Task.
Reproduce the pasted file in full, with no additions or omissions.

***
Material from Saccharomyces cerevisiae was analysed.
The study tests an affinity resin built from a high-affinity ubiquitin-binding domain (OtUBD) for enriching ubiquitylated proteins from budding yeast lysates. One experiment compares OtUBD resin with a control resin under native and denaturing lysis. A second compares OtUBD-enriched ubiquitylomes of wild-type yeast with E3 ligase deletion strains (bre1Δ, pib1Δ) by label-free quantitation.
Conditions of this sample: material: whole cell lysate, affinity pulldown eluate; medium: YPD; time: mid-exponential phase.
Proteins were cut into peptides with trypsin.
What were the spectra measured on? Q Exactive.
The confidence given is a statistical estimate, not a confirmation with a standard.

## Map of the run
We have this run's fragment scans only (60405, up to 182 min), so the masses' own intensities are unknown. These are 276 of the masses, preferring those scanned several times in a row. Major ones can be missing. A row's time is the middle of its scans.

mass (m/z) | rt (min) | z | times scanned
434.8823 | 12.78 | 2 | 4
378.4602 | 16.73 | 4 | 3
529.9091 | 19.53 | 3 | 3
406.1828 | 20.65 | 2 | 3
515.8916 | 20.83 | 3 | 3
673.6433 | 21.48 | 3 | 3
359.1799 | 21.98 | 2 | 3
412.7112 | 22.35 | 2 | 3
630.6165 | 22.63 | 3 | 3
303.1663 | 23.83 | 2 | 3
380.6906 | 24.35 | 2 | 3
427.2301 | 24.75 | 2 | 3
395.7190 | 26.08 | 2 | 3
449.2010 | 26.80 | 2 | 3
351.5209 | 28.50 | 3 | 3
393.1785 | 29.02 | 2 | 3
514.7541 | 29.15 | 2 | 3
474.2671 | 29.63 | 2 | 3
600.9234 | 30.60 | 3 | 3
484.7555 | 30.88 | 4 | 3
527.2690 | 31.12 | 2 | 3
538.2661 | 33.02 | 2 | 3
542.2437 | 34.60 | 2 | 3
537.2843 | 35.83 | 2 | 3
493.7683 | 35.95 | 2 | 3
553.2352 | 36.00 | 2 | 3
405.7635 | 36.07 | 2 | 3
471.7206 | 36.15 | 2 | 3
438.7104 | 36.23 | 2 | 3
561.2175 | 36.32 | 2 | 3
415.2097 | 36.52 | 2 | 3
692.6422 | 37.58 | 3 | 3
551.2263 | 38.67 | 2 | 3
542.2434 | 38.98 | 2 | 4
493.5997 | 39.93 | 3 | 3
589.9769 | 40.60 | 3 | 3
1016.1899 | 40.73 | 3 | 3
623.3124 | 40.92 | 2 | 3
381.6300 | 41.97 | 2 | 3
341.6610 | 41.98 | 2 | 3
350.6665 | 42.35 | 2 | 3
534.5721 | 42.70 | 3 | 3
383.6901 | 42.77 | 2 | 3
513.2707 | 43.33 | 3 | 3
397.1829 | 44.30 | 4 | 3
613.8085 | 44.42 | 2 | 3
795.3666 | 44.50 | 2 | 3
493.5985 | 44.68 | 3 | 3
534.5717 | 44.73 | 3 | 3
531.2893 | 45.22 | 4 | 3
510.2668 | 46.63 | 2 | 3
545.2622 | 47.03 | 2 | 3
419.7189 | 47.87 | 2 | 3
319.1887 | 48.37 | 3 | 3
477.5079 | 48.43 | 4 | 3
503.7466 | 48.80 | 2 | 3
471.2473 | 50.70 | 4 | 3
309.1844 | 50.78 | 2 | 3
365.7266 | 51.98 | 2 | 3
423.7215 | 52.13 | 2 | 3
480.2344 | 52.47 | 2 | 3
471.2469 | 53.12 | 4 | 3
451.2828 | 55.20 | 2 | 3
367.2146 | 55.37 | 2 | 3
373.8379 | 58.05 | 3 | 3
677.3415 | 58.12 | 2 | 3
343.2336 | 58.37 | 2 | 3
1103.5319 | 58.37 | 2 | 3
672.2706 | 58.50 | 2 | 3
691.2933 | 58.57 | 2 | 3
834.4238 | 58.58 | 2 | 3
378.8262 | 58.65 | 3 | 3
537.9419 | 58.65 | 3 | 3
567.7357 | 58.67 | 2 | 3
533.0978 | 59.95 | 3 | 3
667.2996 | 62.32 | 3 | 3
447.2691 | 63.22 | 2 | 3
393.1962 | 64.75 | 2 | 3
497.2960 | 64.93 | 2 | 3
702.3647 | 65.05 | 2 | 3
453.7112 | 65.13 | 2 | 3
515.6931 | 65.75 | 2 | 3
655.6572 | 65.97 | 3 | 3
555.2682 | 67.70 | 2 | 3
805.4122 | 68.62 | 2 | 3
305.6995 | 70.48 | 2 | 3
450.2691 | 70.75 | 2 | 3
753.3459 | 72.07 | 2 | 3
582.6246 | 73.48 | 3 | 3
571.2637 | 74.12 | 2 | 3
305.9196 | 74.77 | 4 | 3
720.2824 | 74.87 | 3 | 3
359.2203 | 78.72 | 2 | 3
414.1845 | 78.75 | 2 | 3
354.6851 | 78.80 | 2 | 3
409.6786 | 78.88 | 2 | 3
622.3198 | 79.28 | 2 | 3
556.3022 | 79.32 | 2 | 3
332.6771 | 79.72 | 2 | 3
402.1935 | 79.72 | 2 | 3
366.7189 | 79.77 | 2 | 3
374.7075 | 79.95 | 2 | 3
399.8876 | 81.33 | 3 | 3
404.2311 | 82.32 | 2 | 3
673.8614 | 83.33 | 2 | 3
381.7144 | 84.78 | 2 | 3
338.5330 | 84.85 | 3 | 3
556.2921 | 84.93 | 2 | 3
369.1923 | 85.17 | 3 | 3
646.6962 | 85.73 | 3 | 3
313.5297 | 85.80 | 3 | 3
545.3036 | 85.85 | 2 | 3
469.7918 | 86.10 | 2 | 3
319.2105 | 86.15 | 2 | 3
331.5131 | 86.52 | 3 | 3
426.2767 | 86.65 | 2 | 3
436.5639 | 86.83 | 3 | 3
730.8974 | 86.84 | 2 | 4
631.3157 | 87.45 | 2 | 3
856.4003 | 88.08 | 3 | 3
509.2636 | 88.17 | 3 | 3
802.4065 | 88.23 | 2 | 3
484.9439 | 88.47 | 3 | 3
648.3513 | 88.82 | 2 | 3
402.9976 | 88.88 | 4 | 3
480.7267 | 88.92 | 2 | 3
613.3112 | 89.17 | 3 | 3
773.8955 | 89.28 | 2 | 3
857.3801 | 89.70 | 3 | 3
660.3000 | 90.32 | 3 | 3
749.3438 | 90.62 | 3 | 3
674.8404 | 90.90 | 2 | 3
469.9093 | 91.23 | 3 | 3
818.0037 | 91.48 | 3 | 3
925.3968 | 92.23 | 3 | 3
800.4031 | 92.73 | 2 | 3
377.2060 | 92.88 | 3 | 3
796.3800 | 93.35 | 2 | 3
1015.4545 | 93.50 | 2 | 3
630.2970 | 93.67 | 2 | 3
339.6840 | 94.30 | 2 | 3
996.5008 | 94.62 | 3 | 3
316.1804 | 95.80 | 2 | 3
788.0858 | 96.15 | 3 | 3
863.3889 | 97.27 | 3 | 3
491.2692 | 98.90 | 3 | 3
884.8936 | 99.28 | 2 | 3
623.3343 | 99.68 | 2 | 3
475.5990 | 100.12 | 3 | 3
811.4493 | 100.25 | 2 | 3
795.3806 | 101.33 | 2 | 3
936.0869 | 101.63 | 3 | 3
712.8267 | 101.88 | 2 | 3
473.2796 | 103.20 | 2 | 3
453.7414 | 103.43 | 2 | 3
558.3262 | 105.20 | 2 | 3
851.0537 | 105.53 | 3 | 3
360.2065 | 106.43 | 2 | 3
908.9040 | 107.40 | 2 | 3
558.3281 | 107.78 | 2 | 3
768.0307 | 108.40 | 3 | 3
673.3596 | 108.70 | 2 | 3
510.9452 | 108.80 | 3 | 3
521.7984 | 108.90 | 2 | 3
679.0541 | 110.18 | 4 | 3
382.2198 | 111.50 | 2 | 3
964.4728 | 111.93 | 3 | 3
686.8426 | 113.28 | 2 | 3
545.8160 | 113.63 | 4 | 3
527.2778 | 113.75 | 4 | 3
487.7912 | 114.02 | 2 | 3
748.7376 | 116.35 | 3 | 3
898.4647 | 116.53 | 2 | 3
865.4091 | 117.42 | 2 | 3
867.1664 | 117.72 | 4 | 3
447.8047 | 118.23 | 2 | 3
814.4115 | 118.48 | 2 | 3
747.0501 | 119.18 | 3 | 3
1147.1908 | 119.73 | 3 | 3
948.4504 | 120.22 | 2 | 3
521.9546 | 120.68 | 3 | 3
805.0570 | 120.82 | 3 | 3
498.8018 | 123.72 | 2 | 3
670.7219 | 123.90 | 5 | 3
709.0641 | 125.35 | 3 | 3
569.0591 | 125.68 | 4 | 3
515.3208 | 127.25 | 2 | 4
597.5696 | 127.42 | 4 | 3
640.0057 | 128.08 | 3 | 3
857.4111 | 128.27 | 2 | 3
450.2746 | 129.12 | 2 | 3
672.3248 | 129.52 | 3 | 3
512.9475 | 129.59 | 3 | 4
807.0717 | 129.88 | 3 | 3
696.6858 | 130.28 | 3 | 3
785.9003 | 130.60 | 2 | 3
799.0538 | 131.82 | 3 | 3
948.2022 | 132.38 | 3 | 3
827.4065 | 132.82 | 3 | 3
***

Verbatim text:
Material from Saccharomyces cerevisiae was analysed.
The study tests an affinity resin built from a high-affinity ubiquitin-binding domain (OtUBD) for enriching ubiquitylated proteins from budding yeast lysates. One experiment compares OtUBD resin with a control resin under native and denaturing lysis. A second compares OtUBD-enriched ubiquitylomes of wild-type yeast with E3 ligase deletion strains (bre1Δ, pib1Δ) by label-free quantitation.
Conditions of this sample: material: whole cell lysate, affinity pulldown eluate; medium: YPD; time: mid-exponential phase.
Proteins were cut into peptides with trypsin.
What were the spectra measured on? Q Exactive.
The confidence given is a statistical estimate, not a confirmation with a standard.

## Map of the run
We have this run's fragment scans only (60405, up to 182 min), so the masses' own intensities are unknown. These are 276 of the masses, preferring those scanned several times in a row. Major ones can be missing. A row's time is the middle of its scans.

mass (m/z) | rt (min) | z | times scanned
434.8823 | 12.78 | 2 | 4
378.4602 | 16.73 | 4 | 3
529.9091 | 19.53 | 3 | 3
406.1828 | 20.65 | 2 | 3
515.8916 | 20.83 | 3 | 3
673.6433 | 21.48 | 3 | 3
359.1799 | 21.98 | 2 | 3
412.7112 | 22.35 | 2 | 3
630.6165 | 22.63 | 3 | 3
303.1663 | 23.83 | 2 | 3
380.6906 | 24.35 | 2 | 3
427.2301 | 24.75 | 2 | 3
395.7190 | 26.08 | 2 | 3
449.2010 | 26.80 | 2 | 3
351.5209 | 28.50 | 3 | 3
393.1785 | 29.02 | 2 | 3
514.7541 | 29.15 | 2 | 3
474.2671 | 29.63 | 2 | 3
600.9234 | 30.60 | 3 | 3
484.7555 | 30.88 | 4 | 3
527.2690 | 31.12 | 2 | 3
538.2661 | 33.02 | 2 | 3
542.2437 | 34.60 | 2 | 3
537.2843 | 35.83 | 2 | 3
493.7683 | 35.95 | 2 | 3
553.2352 | 36.00 | 2 | 3
405.7635 | 36.07 | 2 | 3
471.7206 | 36.15 | 2 | 3
438.7104 | 36.23 | 2 | 3
561.2175 | 36.32 | 2 | 3
415.2097 | 36.52 | 2 | 3
692.6422 | 37.58 | 3 | 3
551.2263 | 38.67 | 2 | 3
542.2434 | 38.98 | 2 | 4
493.5997 | 39.93 | 3 | 3
589.9769 | 40.60 | 3 | 3
1016.1899 | 40.73 | 3 | 3
623.3124 | 40.92 | 2 | 3
381.6300 | 41.97 | 2 | 3
341.6610 | 41.98 | 2 | 3
350.6665 | 42.35 | 2 | 3
534.5721 | 42.70 | 3 | 3
383.6901 | 42.77 | 2 | 3
513.2707 | 43.33 | 3 | 3
397.1829 | 44.30 | 4 | 3
613.8085 | 44.42 | 2 | 3
795.3666 | 44.50 | 2 | 3
493.5985 | 44.68 | 3 | 3
534.5717 | 44.73 | 3 | 3
531.2893 | 45.22 | 4 | 3
510.2668 | 46.63 | 2 | 3
545.2622 | 47.03 | 2 | 3
419.7189 | 47.87 | 2 | 3
319.1887 | 48.37 | 3 | 3
477.5079 | 48.43 | 4 | 3
503.7466 | 48.80 | 2 | 3
471.2473 | 50.70 | 4 | 3
309.1844 | 50.78 | 2 | 3
365.7266 | 51.98 | 2 | 3
423.7215 | 52.13 | 2 | 3
480.2344 | 52.47 | 2 | 3
471.2469 | 53.12 | 4 | 3
451.2828 | 55.20 | 2 | 3
367.2146 | 55.37 | 2 | 3
373.8379 | 58.05 | 3 | 3
677.3415 | 58.12 | 2 | 3
343.2336 | 58.37 | 2 | 3
1103.5319 | 58.37 | 2 | 3
672.2706 | 58.50 | 2 | 3
691.2933 | 58.57 | 2 | 3
834.4238 | 58.58 | 2 | 3
378.8262 | 58.65 | 3 | 3
537.9419 | 58.65 | 3 | 3
567.7357 | 58.67 | 2 | 3
533.0978 | 59.95 | 3 | 3
667.2996 | 62.32 | 3 | 3
447.2691 | 63.22 | 2 | 3
393.1962 | 64.75 | 2 | 3
497.2960 | 64.93 | 2 | 3
702.3647 | 65.05 | 2 | 3
453.7112 | 65.13 | 2 | 3
515.6931 | 65.75 | 2 | 3
655.6572 | 65.97 | 3 | 3
555.2682 | 67.70 | 2 | 3
805.4122 | 68.62 | 2 | 3
305.6995 | 70.48 | 2 | 3
450.2691 | 70.75 | 2 | 3
753.3459 | 72.07 | 2 | 3
582.6246 | 73.48 | 3 | 3
571.2637 | 74.12 | 2 | 3
305.9196 | 74.77 | 4 | 3
720.2824 | 74.87 | 3 | 3
359.2203 | 78.72 | 2 | 3
414.1845 | 78.75 | 2 | 3
354.6851 | 78.80 | 2 | 3
409.6786 | 78.88 | 2 | 3
622.3198 | 79.28 | 2 | 3
556.3022 | 79.32 | 2 | 3
332.6771 | 79.72 | 2 | 3
402.1935 | 79.72 | 2 | 3
366.7189 | 79.77 | 2 | 3
374.7075 | 79.95 | 2 | 3
399.8876 | 81.33 | 3 | 3
404.2311 | 82.32 | 2 | 3
673.8614 | 83.33 | 2 | 3
381.7144 | 84.78 | 2 | 3
338.5330 | 84.85 | 3 | 3
556.2921 | 84.93 | 2 | 3
369.1923 | 85.17 | 3 | 3
646.6962 | 85.73 | 3 | 3
313.5297 | 85.80 | 3 | 3
545.3036 | 85.85 | 2 | 3
469.7918 | 86.10 | 2 | 3
319.2105 | 86.15 | 2 | 3
331.5131 | 86.52 | 3 | 3
426.2767 | 86.65 | 2 | 3
436.5639 | 86.83 | 3 | 3
730.8974 | 86.84 | 2 | 4
631.3157 | 87.45 | 2 | 3
856.4003 | 88.08 | 3 | 3
509.2636 | 88.17 | 3 | 3
802.4065 | 88.23 | 2 | 3
484.9439 | 88.47 | 3 | 3
648.3513 | 88.82 | 2 | 3
402.9976 | 88.88 | 4 | 3
480.7267 | 88.92 | 2 | 3
613.3112 | 89.17 | 3 | 3
773.8955 | 89.28 | 2 | 3
857.3801 | 89.70 | 3 | 3
660.3000 | 90.32 | 3 | 3
749.3438 | 90.62 | 3 | 3
674.8404 | 90.90 | 2 | 3
469.9093 | 91.23 | 3 | 3
818.0037 | 91.48 | 3 | 3
925.3968 | 92.23 | 3 | 3
800.4031 | 92.73 | 2 | 3
377.2060 | 92.88 | 3 | 3
796.3800 | 93.35 | 2 | 3
1015.4545 | 93.50 | 2 | 3
630.2970 | 93.67 | 2 | 3
339.6840 | 94.30 | 2 | 3
996.5008 | 94.62 | 3 | 3
316.1804 | 95.80 | 2 | 3
788.0858 | 96.15 | 3 | 3
863.3889 | 97.27 | 3 | 3
491.2692 | 98.90 | 3 | 3
884.8936 | 99.28 | 2 | 3
623.3343 | 99.68 | 2 | 3
475.5990 | 100.12 | 3 | 3
811.4493 | 100.25 | 2 | 3
795.3806 | 101.33 | 2 | 3
936.0869 | 101.63 | 3 | 3
712.8267 | 101.88 | 2 | 3
473.2796 | 103.20 | 2 | 3
453.7414 | 103.43 | 2 | 3
558.3262 | 105.20 | 2 | 3
851.0537 | 105.53 | 3 | 3
360.2065 | 106.43 | 2 | 3
908.9040 | 107.40 | 2 | 3
558.3281 | 107.78 | 2 | 3
768.0307 | 108.40 | 3 | 3
673.3596 | 108.70 | 2 | 3
510.9452 | 108.80 | 3 | 3
521.7984 | 108.90 | 2 | 3
679.0541 | 110.18 | 4 | 3
382.2198 | 111.50 | 2 | 3
964.4728 | 111.93 | 3 | 3
686.8426 | 113.28 | 2 | 3
545.8160 | 113.63 | 4 | 3
527.2778 | 113.75 | 4 | 3
487.7912 | 114.02 | 2 | 3
748.7376 | 116.35 | 3 | 3
898.4647 | 116.53 | 2 | 3
865.4091 | 117.42 | 2 | 3
867.1664 | 117.72 | 4 | 3
447.8047 | 118.23 | 2 | 3
814.4115 | 118.48 | 2 | 3
747.0501 | 119.18 | 3 | 3
1147.1908 | 119.73 | 3 | 3
948.4504 | 120.22 | 2 | 3
521.9546 | 120.68 | 3 | 3
805.0570 | 120.82 | 3 | 3
498.8018 | 123.72 | 2 | 3
670.7219 | 123.90 | 5 | 3
709.0641 | 125.35 | 3 | 3
569.0591 | 125.68 | 4 | 3
515.3208 | 127.25 | 2 | 4
597.5696 | 127.42 | 4 | 3
640.0057 | 128.08 | 3 | 3
857.4111 | 128.27 | 2 | 3
450.2746 | 129.12 | 2 | 3
672.3248 | 129.52 | 3 | 3
512.9475 | 129.59 | 3 | 4
807.0717 | 129.88 | 3 | 3
696.6858 | 130.28 | 3 | 3
785.9003 | 130.60 | 2 | 3
799.0538 | 131.82 | 3 | 3
948.2022 | 132.38 | 3 | 3
827.4065 | 132.82 | 3 | 3